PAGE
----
The beginning of a book isn’t comfortable for me. It’s about a hundred pages of debating and negotiating with characters whether or not their credibility is more than perspective.
When I was in first grade, I had to begin a new school shortly after I had begun my old one. It was sort of like wearing both a new shoe and an old one and trying to avoid blisters. I began my day in one reading class, was passed to the next within twenty minutes, then passed to the next after less than ten minutes. It didn’t take the teachers long to figure out I excelled as a reader and that I filed math away in a Stephen King novel.
As a teacher, I have had thirteen first days, thirteen first classes, and thirteen new years. Thirteen days of fresh crayons, sharpened pencils that weren’t yet lost, thirteen days of reciting my expectations. The beginning of a school year is much like the beginning of a book in that the uncomfortableness eases itself into routine and a reliable plot.
As a human, I have had to begin several new beginnings. The beginning of life with a brother. The beginning of life without my great grandmother. The beginning of getting through a day knowing that a good friend never really was. The beginning of forced steps in a direction that didn’t live on a compass. The beginning of life standing up for myself when others tried to strong arm me into making decisions I didn’t want made. Each new beginning began a new direction that sometimes looped back to another, but most of the time forced me to reconcile truth I didn’t want to rely on.
And every year as the end of one story signs off and a new one breaks from a slumber, in between that space, I try to wake up.
I can’t say there’s much about 2017 that I’m particularly sentimental about. Good friends showed their true colors, others forced me to reconcile my own truth and stand up for it, even if reconciliation had consequences, the country in which I pledge my allegiance to each day is divided so deeply that a lot of people don’t even see the problem, and my health issues have certainly given me a run for my money.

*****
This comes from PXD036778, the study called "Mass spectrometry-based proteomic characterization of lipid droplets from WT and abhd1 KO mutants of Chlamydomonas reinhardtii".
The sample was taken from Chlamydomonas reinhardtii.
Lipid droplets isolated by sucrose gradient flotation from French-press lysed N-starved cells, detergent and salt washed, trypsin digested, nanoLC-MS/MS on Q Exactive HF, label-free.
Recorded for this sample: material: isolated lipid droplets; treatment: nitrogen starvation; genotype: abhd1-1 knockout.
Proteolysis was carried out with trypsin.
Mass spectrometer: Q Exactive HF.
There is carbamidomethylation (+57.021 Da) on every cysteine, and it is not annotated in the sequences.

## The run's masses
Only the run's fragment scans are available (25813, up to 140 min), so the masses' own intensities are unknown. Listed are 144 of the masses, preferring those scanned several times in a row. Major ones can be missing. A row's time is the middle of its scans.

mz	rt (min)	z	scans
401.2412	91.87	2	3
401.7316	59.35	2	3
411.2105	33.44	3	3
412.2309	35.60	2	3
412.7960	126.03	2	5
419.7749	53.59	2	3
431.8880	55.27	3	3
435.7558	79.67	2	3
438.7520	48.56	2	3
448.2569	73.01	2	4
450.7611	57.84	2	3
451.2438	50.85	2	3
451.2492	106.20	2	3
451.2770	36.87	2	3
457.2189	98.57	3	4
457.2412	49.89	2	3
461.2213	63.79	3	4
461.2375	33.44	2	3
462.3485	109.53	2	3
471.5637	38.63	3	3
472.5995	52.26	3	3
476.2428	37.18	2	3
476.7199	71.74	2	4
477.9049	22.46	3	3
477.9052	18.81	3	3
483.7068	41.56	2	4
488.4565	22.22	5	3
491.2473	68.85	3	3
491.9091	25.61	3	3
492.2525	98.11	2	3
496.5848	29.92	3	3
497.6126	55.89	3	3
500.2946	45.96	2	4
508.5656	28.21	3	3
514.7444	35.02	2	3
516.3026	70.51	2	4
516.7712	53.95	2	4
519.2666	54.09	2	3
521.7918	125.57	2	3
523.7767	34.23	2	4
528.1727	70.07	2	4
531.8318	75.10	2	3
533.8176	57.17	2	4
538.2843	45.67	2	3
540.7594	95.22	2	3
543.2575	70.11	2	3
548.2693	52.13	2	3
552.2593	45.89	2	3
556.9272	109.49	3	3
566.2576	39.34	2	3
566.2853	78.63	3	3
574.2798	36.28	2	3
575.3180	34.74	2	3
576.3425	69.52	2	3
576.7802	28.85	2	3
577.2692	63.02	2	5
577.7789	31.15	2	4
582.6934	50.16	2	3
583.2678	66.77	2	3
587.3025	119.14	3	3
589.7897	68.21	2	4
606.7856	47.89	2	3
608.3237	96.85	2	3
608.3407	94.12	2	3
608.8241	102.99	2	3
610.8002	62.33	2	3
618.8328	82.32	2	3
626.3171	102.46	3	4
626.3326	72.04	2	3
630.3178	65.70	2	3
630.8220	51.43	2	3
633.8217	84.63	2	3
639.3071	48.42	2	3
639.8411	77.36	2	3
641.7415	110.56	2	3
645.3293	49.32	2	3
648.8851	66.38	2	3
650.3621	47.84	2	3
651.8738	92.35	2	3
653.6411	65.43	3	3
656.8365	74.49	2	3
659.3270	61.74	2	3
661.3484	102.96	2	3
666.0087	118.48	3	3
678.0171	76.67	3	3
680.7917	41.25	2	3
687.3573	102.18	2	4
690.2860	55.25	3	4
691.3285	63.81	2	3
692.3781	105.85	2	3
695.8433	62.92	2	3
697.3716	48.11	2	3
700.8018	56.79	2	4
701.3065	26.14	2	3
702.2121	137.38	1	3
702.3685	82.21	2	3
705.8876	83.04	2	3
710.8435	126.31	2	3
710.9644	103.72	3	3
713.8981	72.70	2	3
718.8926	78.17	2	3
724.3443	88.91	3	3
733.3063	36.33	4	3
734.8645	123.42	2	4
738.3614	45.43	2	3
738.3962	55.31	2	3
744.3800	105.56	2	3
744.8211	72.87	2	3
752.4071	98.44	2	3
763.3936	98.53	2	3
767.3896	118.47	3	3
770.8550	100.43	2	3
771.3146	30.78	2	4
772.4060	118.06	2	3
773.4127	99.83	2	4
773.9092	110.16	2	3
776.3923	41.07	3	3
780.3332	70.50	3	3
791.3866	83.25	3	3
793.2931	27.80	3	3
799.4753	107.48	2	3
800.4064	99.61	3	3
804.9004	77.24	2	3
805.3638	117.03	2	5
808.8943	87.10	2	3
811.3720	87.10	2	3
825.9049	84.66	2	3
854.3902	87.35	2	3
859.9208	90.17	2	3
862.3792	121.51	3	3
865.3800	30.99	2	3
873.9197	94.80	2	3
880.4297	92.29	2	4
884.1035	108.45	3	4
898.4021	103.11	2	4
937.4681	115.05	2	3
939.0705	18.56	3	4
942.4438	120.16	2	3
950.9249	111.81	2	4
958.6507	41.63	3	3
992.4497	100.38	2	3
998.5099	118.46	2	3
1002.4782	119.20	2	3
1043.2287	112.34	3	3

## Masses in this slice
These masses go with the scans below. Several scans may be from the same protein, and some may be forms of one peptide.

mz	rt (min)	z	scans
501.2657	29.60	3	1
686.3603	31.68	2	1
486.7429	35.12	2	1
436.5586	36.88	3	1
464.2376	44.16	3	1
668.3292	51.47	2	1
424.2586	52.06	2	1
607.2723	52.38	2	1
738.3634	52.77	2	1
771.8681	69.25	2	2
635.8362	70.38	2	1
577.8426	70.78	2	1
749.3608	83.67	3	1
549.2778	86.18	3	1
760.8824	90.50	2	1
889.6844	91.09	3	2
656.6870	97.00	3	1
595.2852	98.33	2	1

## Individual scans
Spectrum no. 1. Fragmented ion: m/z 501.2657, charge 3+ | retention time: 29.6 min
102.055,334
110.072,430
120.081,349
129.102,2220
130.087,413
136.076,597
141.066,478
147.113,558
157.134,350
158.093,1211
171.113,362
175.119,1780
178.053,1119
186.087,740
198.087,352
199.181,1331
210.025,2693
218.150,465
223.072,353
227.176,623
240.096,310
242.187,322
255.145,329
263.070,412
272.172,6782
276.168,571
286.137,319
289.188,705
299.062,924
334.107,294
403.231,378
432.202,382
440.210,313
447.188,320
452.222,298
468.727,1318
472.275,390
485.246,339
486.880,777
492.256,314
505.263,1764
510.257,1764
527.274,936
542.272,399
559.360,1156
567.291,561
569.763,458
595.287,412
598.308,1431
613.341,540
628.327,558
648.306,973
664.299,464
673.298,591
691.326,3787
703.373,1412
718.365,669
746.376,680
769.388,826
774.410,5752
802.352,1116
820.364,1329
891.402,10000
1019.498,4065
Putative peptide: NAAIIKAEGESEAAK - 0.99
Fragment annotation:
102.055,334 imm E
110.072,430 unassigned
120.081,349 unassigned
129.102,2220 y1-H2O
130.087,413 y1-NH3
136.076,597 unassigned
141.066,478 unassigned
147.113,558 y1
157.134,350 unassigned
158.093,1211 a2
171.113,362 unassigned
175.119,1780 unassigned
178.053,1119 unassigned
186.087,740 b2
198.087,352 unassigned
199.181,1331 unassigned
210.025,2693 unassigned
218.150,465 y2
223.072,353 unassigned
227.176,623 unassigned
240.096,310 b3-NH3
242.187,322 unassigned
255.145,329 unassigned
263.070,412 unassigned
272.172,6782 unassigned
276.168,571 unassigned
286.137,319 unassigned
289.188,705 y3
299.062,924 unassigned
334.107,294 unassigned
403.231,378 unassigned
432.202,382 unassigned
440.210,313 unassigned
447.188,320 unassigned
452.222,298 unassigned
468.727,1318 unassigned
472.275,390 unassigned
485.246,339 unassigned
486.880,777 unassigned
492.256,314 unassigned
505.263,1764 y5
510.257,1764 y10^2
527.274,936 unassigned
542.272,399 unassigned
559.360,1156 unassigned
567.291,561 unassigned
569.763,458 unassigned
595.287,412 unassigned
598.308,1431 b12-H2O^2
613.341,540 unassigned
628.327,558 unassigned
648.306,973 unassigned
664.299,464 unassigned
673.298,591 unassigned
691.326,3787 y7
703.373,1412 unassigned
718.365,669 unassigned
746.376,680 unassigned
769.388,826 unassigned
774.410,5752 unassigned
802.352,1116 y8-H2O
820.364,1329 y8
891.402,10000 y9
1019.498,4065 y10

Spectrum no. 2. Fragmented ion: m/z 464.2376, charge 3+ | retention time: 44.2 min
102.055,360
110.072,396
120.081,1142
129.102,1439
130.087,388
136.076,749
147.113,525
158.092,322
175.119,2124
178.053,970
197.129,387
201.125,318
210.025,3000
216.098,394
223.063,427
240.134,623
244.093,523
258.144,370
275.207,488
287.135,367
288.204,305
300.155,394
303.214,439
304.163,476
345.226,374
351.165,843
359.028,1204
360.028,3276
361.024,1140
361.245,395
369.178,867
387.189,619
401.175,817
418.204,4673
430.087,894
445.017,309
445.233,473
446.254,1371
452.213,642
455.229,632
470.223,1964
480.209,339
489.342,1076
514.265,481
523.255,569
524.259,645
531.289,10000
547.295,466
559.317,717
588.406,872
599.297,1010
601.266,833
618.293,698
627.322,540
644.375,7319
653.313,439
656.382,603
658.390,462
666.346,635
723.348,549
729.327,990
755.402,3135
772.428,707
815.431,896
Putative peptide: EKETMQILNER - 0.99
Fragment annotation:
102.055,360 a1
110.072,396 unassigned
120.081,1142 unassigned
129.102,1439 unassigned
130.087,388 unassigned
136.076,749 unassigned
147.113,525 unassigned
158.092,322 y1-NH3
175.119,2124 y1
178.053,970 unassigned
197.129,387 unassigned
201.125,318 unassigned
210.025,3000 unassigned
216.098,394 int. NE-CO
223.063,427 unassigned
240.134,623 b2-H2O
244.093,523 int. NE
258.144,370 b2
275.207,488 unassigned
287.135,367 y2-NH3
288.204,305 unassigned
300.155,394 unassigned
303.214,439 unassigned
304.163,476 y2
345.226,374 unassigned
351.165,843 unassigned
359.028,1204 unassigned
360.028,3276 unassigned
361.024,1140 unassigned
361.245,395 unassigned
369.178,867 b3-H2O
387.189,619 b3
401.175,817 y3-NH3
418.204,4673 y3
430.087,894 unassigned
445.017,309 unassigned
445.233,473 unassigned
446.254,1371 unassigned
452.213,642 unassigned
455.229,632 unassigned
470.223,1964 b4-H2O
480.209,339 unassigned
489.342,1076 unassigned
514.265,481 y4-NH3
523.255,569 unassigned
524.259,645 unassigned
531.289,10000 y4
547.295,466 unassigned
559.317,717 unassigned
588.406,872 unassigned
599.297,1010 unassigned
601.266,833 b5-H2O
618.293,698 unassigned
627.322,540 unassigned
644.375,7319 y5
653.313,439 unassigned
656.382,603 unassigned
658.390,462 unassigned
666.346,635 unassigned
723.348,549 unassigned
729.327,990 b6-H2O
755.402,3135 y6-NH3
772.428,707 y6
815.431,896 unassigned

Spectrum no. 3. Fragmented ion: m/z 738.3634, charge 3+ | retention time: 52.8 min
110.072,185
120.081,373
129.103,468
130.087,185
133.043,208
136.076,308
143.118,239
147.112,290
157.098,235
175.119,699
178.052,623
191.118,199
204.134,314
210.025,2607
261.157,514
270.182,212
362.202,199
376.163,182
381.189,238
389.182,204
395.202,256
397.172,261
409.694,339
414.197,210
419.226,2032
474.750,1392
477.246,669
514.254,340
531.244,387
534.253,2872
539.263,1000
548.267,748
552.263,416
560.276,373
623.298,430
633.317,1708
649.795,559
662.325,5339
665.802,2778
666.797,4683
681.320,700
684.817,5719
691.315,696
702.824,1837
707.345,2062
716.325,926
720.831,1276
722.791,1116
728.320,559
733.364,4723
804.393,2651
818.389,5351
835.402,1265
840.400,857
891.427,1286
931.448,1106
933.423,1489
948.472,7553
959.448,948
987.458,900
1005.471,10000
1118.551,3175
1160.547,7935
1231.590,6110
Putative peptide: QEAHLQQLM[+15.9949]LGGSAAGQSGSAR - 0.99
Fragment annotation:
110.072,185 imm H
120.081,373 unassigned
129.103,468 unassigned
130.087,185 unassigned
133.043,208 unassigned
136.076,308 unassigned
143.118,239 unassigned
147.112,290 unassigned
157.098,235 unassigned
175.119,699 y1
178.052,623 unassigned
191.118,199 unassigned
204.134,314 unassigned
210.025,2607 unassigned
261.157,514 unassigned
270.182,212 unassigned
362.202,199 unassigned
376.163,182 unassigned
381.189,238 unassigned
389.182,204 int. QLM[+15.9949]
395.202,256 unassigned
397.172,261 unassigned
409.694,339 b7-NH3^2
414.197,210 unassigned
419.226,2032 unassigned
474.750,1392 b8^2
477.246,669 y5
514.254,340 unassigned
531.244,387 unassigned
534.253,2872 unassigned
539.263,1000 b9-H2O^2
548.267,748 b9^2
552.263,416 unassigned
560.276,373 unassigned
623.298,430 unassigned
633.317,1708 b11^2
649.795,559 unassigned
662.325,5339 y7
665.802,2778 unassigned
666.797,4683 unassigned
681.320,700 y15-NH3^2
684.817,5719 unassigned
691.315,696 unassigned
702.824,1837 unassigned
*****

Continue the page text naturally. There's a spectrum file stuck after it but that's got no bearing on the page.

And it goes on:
Don’t get me wrong. I’m a complete half full girl, and if the glass is half empty, I find a smaller glass. So there was positives. I just had to dig with a smaller shovel.
To those that underestimated me: I think that it reflects on you more than it does me. It’s irritating, but I smile because I’ve already proved you wrong. Just remember that Jesus is meant to be a reflection, not a judgment. To those who supported me no matter what: you are the reason I look forward to a new year. It’s really as simple and as complex as that.
I look forward to new adventures that should’ve been already traveled. I am already wishing I could skip to chapter three and try and figure out the middle of the story first. However, in my faith, in my grounding, in my intimate meditations Jesus tends my heart with, I don’t have to know that the ending is everything I hoped for, everything I dreamed, and everything I need it to be.
And it is starting over, once again. Another first. Another beginning.That’s okay. Sometimes a good do over is exactly what it takes for your true north to sit down, take a breath, and be.
Just because my story isn’t finished doesn’t mean it’s already ended.
It’s just begun.
Cheers to 2018.Read More